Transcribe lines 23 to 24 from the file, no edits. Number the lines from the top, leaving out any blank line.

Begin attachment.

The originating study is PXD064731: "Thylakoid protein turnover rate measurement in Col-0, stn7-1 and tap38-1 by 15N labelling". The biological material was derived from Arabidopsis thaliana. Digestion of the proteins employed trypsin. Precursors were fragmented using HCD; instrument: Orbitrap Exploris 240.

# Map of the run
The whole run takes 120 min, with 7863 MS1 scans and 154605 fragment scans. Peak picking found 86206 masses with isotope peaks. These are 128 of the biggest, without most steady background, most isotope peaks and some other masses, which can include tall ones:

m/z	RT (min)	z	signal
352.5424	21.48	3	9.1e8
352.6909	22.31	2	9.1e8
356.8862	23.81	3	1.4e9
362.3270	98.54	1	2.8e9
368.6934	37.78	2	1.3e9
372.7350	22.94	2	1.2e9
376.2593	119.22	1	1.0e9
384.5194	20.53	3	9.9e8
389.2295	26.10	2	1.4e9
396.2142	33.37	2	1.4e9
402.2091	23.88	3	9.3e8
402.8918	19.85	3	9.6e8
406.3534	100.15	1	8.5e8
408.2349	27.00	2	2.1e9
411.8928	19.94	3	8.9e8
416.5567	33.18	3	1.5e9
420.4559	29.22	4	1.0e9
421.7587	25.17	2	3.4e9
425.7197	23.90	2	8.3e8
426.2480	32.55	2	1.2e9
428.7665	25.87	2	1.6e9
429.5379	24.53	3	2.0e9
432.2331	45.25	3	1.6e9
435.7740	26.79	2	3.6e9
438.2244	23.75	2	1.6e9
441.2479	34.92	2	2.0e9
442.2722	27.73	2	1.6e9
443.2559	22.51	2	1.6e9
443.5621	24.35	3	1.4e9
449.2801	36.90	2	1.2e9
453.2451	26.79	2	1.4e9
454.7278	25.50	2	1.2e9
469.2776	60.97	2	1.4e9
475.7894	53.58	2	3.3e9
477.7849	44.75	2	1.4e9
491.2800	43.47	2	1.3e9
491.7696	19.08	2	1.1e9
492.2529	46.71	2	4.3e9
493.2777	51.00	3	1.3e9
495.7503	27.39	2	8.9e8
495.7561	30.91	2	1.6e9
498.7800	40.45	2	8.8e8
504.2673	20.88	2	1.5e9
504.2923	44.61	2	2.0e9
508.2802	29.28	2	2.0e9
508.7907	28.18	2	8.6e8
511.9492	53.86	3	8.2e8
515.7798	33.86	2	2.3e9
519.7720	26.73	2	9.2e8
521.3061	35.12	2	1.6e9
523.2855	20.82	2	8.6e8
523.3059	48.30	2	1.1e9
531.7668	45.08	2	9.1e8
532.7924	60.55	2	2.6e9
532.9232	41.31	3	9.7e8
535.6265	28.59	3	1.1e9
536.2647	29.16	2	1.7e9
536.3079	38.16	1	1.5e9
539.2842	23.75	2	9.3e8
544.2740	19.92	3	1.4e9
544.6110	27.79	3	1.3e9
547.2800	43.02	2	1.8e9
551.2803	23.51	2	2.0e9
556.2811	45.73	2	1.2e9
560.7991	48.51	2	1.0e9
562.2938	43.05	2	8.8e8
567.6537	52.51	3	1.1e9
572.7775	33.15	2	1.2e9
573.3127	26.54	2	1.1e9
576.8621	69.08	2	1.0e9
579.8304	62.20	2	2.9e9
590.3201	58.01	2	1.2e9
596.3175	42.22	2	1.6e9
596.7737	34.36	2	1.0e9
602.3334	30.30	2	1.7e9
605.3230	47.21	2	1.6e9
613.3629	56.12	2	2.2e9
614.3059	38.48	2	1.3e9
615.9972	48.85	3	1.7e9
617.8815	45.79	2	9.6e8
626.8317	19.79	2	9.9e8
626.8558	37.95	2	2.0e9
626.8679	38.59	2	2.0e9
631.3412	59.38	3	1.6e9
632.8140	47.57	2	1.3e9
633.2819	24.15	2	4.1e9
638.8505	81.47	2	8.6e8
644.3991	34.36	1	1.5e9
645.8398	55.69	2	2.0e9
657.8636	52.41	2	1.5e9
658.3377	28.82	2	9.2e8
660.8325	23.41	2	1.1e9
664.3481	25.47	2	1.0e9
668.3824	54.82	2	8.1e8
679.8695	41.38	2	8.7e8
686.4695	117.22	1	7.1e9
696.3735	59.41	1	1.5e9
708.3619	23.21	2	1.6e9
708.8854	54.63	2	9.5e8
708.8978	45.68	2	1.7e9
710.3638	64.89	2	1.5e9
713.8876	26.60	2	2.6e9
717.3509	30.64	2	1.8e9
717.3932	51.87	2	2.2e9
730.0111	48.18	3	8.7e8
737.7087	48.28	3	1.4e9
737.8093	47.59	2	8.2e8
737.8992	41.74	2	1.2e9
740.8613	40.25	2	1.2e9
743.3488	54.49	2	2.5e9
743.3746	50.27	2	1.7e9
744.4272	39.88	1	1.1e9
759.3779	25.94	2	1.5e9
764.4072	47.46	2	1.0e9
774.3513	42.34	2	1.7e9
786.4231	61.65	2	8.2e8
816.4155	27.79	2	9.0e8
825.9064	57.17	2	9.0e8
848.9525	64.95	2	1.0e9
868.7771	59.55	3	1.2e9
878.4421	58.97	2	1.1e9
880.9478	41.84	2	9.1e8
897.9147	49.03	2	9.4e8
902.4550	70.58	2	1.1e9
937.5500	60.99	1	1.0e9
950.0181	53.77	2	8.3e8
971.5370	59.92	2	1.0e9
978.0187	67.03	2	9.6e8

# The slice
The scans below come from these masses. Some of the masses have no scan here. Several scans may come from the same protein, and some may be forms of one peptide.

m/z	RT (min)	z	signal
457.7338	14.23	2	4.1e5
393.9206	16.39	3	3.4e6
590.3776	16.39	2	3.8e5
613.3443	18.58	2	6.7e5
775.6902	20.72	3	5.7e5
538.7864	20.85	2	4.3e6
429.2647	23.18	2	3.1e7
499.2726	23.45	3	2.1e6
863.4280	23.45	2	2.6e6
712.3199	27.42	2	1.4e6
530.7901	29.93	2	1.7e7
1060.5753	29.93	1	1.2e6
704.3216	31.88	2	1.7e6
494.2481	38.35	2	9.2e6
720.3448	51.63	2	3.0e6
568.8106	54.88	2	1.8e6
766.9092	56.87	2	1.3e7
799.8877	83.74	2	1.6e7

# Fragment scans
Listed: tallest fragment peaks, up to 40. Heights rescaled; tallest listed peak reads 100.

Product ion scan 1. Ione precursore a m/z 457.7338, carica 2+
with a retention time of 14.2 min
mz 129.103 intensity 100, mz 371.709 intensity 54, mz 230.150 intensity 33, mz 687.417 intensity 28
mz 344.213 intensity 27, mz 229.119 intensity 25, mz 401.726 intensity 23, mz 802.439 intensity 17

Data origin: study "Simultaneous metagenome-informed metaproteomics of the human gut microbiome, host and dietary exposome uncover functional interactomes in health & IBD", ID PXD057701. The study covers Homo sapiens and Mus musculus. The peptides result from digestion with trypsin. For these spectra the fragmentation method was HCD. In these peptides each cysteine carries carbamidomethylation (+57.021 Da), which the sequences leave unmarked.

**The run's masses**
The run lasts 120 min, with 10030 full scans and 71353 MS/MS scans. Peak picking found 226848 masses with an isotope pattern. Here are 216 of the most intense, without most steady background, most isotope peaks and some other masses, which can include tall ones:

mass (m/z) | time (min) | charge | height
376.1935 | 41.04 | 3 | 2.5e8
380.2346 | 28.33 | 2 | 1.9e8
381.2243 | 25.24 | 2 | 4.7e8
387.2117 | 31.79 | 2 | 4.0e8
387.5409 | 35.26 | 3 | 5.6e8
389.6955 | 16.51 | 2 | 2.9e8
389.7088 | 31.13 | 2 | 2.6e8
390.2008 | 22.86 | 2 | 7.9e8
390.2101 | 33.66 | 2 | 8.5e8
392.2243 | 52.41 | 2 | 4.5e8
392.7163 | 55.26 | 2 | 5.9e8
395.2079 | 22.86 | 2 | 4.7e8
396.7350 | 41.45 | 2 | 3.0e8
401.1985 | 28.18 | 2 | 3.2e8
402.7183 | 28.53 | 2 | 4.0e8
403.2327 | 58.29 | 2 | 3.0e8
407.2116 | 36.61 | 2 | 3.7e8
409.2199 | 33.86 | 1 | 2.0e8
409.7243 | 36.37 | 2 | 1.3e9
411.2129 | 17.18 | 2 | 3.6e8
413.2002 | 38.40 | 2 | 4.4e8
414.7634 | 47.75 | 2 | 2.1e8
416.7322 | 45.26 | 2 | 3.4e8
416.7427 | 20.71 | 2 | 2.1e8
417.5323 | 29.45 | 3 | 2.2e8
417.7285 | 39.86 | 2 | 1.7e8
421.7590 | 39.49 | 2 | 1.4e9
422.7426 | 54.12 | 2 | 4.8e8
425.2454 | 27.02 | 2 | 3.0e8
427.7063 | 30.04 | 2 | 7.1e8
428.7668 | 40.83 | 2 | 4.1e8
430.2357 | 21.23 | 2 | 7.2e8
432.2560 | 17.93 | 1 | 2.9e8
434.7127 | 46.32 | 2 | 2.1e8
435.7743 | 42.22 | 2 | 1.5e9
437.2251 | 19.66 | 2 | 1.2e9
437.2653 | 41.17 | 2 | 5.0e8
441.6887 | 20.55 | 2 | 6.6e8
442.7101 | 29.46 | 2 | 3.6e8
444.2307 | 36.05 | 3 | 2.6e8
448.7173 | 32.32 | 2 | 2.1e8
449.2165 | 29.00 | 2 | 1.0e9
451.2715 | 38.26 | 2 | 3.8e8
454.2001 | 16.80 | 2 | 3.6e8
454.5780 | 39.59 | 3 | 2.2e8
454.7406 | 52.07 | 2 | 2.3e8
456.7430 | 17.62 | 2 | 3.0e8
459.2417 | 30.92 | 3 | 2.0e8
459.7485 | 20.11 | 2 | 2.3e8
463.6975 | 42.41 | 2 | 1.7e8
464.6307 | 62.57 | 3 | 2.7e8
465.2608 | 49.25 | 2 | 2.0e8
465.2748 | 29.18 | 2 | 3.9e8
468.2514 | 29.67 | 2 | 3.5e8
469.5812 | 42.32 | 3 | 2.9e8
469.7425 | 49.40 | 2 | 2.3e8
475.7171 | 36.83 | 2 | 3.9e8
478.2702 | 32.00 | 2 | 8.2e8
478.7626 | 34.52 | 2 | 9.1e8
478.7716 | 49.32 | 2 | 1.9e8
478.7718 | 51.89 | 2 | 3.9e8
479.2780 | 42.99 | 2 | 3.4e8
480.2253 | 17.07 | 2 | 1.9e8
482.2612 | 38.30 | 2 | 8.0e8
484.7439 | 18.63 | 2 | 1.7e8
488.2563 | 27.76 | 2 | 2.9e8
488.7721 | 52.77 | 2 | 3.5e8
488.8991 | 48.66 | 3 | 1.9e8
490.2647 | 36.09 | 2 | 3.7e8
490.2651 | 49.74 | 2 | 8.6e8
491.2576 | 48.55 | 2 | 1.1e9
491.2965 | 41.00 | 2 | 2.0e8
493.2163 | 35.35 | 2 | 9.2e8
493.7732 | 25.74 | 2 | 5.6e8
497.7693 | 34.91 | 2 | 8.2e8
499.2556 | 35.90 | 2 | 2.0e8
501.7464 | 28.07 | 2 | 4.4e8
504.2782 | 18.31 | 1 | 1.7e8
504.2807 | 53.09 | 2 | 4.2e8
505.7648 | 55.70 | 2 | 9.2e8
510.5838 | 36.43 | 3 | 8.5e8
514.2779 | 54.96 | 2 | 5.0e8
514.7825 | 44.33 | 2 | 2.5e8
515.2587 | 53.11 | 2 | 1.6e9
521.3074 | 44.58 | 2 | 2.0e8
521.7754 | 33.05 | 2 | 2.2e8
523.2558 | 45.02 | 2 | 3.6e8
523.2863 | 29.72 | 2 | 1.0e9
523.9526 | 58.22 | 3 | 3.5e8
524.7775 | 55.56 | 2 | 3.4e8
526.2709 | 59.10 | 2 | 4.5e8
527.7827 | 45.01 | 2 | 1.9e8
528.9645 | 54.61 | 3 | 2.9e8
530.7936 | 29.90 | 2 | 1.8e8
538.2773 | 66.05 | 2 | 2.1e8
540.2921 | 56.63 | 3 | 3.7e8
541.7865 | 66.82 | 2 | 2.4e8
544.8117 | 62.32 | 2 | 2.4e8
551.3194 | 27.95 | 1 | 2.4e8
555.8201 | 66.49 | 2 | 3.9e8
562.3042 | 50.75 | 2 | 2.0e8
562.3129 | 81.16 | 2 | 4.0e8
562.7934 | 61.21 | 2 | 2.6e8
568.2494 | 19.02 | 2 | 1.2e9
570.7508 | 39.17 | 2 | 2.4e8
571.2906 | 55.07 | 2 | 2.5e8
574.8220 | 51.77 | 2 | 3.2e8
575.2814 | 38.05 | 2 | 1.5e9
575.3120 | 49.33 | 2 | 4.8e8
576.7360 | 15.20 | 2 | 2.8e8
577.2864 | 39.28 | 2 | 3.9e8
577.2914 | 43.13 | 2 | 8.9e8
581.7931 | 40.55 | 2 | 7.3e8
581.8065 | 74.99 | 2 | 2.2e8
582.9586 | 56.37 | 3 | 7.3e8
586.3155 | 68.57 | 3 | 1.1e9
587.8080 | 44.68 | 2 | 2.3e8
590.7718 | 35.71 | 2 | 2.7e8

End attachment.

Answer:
425.7197	23.90	2	8.3e8
426.2480	32.55	2	1.2e9